cause some difficulty with gradu-
ate schol admission policies since
most post-graduate programs rely
heavily on gradepoints and class
rank as criterion for admission.
"It ought to lead to more stress
in the graduate admission process
on things like meaningful letters
of recommendation from faculty,"
The Yale system appears to be
a compromise between pass-fail
and a rigid numerical grading. The
change reflects growing pressure
luable to medical and agricult- By JENNY STILLER have set up committees to study
al science. These areas could "Student advisory boards are the bureau.
so supply the world with vast Stne essryfo itoreass.You As to scholarships, the board
iantities of food. necessary for two reasons. has "already gotten out into the
can't have demonstrations about open the fact that seven per cent
Hubbell maintains that man is everything and some matters re- of students on scholarships in
esently wasting tropical re- quire a certain amount of exper- a sgiven term will lose their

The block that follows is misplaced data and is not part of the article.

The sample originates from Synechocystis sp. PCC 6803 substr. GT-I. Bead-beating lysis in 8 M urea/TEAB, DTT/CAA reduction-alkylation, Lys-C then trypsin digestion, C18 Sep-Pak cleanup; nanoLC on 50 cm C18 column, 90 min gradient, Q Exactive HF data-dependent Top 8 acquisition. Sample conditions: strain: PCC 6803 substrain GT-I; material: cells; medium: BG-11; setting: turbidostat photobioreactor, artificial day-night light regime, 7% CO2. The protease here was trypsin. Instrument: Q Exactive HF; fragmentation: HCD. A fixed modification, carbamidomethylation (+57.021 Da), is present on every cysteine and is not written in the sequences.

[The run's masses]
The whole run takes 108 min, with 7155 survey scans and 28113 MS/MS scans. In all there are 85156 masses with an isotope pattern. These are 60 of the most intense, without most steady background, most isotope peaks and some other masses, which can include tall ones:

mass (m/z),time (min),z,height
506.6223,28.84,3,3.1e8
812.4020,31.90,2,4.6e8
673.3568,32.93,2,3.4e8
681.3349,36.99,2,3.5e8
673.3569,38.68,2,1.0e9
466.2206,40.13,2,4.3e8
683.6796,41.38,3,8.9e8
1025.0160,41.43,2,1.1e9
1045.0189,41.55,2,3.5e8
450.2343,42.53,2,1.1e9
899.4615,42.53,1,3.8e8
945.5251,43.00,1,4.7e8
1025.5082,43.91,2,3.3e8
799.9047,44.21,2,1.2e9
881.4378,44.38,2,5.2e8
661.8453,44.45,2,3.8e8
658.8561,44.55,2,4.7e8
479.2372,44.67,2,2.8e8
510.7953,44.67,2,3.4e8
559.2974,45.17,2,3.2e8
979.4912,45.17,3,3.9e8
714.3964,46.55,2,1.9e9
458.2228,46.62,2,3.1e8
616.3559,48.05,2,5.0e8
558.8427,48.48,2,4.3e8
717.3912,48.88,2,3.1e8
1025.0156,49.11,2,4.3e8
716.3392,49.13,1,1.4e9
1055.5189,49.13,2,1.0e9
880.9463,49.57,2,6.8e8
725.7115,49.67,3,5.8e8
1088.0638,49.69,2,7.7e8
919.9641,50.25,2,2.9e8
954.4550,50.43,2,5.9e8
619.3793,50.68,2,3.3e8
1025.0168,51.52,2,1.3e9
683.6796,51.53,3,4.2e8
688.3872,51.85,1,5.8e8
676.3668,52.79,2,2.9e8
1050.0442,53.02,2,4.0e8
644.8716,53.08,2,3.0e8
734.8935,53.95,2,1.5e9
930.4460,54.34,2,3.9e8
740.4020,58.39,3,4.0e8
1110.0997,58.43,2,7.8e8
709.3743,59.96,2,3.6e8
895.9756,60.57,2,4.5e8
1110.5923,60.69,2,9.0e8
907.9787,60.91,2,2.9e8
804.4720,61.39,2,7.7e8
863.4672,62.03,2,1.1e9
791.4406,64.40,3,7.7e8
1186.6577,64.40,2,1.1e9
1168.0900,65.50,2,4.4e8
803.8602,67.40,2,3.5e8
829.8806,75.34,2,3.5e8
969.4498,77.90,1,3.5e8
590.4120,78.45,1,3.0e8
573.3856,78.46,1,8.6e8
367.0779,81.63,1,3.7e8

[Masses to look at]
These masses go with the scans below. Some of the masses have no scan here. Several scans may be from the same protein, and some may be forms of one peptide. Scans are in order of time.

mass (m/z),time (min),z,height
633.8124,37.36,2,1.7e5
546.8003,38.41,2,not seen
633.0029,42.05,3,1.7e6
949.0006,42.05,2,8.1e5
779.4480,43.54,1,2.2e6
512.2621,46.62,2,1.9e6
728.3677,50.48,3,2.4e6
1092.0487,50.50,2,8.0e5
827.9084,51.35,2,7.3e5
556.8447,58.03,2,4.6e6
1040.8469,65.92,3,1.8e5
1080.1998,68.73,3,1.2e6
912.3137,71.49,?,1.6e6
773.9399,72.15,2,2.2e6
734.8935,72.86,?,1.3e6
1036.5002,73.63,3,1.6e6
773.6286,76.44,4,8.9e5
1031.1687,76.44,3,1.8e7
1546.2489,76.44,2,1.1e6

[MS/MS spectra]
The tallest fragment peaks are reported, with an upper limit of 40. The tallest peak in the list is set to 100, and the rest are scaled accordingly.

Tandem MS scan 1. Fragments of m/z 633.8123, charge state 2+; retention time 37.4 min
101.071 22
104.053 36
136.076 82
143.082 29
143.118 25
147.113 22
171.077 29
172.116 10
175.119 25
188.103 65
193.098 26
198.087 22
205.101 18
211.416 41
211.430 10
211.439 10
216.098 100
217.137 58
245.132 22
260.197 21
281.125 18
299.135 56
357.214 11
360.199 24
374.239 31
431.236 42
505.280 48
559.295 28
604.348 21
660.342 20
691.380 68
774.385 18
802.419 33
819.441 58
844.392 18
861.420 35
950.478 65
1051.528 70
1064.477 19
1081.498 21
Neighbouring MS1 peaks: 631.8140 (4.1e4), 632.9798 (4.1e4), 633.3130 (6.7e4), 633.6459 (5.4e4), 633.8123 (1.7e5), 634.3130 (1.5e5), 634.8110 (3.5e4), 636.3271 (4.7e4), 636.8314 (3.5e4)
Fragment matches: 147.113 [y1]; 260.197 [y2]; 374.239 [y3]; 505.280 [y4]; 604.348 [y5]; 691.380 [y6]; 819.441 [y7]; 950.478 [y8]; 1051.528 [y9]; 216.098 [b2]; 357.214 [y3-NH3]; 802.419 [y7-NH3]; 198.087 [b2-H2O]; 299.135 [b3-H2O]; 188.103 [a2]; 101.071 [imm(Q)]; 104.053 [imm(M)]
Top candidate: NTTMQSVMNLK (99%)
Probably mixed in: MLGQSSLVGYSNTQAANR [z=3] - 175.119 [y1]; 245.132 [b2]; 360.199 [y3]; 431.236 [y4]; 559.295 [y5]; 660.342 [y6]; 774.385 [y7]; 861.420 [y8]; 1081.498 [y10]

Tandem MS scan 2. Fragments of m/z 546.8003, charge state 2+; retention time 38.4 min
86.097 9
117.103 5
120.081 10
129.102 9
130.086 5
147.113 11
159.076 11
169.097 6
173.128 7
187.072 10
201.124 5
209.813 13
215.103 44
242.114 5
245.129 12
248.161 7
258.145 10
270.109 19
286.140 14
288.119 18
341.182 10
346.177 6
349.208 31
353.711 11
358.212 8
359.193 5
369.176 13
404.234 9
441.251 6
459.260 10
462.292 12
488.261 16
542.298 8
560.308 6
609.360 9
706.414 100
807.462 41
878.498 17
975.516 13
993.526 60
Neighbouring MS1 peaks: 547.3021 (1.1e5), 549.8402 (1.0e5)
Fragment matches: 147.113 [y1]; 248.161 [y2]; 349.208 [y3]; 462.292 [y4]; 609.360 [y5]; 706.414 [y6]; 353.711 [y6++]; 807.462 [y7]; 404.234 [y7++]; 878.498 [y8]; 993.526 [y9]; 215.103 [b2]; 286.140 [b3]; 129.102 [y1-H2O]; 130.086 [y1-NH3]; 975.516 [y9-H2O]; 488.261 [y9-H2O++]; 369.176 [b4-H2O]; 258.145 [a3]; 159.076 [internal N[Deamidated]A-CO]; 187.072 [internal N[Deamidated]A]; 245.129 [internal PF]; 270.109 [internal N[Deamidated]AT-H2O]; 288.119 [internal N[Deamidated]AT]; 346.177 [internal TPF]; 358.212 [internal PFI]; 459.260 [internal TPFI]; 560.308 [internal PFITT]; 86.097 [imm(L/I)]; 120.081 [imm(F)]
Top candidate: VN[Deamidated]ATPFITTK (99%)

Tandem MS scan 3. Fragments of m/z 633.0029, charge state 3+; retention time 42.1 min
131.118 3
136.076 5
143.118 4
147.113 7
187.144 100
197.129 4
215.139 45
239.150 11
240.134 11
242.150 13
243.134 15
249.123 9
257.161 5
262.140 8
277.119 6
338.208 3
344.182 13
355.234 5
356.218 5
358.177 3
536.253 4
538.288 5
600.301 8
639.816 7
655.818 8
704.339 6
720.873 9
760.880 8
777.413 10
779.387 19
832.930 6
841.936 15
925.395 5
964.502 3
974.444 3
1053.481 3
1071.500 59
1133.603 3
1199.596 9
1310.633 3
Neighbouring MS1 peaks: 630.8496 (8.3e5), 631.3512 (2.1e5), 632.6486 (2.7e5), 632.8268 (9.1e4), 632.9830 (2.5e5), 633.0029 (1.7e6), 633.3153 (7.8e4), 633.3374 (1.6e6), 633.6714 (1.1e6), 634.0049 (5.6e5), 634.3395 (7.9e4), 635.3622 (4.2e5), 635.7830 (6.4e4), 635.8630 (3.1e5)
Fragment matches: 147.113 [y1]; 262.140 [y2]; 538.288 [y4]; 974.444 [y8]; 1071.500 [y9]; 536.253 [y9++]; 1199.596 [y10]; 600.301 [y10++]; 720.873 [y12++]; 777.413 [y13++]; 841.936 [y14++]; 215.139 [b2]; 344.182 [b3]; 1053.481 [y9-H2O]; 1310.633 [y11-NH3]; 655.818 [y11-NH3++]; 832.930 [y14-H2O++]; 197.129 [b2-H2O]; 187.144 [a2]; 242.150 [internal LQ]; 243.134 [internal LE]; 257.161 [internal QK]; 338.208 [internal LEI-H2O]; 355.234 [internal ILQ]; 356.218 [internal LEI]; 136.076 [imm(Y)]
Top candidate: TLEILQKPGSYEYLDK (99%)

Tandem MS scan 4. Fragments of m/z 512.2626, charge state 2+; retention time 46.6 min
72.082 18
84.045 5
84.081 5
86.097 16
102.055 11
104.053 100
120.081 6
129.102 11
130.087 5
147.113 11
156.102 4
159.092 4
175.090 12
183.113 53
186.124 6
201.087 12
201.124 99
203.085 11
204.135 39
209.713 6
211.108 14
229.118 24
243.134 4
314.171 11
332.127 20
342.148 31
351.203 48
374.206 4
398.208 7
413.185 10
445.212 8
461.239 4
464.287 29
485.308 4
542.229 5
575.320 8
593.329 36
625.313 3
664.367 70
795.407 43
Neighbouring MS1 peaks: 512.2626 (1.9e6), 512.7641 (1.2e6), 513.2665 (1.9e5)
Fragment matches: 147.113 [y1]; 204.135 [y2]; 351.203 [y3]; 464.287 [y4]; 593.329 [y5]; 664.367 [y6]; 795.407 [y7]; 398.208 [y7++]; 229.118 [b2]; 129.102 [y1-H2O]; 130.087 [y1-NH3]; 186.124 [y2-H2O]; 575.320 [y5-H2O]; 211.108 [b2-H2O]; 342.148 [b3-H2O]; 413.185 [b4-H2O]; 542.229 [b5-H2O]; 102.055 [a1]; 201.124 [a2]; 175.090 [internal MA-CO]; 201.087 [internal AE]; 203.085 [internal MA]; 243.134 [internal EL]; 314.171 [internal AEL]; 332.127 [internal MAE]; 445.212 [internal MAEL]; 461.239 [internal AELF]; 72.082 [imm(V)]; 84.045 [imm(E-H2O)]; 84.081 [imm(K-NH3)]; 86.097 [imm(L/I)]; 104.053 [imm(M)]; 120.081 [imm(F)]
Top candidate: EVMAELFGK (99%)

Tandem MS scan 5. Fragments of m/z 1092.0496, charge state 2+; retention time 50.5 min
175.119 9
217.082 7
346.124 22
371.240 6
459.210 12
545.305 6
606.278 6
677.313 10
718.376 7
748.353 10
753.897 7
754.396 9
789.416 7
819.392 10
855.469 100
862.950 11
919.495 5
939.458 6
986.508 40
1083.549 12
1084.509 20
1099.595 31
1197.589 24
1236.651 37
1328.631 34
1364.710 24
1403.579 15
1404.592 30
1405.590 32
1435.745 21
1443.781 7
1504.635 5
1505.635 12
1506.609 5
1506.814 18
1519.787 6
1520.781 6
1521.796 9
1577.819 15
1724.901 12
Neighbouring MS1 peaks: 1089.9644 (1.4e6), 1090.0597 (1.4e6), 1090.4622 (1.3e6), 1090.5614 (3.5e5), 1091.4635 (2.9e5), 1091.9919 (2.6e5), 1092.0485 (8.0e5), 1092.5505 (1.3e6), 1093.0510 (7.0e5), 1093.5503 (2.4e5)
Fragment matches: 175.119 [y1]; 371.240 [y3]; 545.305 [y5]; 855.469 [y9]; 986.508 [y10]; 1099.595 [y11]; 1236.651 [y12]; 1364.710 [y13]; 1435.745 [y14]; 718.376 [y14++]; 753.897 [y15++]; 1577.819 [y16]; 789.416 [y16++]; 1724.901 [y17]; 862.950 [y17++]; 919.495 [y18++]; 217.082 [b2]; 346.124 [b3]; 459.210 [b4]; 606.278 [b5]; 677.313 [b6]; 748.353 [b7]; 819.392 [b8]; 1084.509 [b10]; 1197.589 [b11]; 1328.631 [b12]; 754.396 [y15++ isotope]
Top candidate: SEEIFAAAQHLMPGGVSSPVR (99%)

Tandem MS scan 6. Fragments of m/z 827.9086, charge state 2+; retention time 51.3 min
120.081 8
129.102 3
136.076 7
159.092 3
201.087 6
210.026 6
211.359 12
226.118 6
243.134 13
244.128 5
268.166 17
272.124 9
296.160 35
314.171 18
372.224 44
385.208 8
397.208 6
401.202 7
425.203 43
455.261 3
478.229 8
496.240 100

urces through uncontrolled and tise," John Bishop, Grad, chair- aolars hip withe end of the
iproper use, In Latin America. man of Vice-President Richard term," Bishop said.
ople burn forests to obtain Cutler's advisory panel said yes- To make advisory boards more
owable land. Because of prim- terday. effective Bishops recommended
ve agricultural techniques, the Speaking at a Guild House that students be chosen to serve
nd is wasted and must be luncheon, Bishop said, "This who "are able people, willing to
andoned after a short time. semester's big issues - conduct do a lot of work.
Hubbell is highly critical of regulations and classified research "But more important," he said,
rtain federal agencies. Projects - are issues best dealt with by "they should be basically obstre-
7dertaken by the Army Corps organizations such as Student perous in nature, the kind of
Engineers domestically have Government Council and Grad- people who just don't trust an
ng term disadvantages in dis- uate Assembly." administrator."
pting natural ecosystems which "But in many areas," he con- Persuasion Techniques
eatly outnumber their short tinued, "the University is very in- . Most administrators, Bishop
rm benefits. One example of efficient. Lots of people are in- added, "will do what you want
is short sighted policy says Hub- competent and need to be shaken them to do if you can convince
ll is the draining of the Ever- up and advisory panels serve that them either that it is in their
ades in Florida. This will des- function." interest to do so, or that things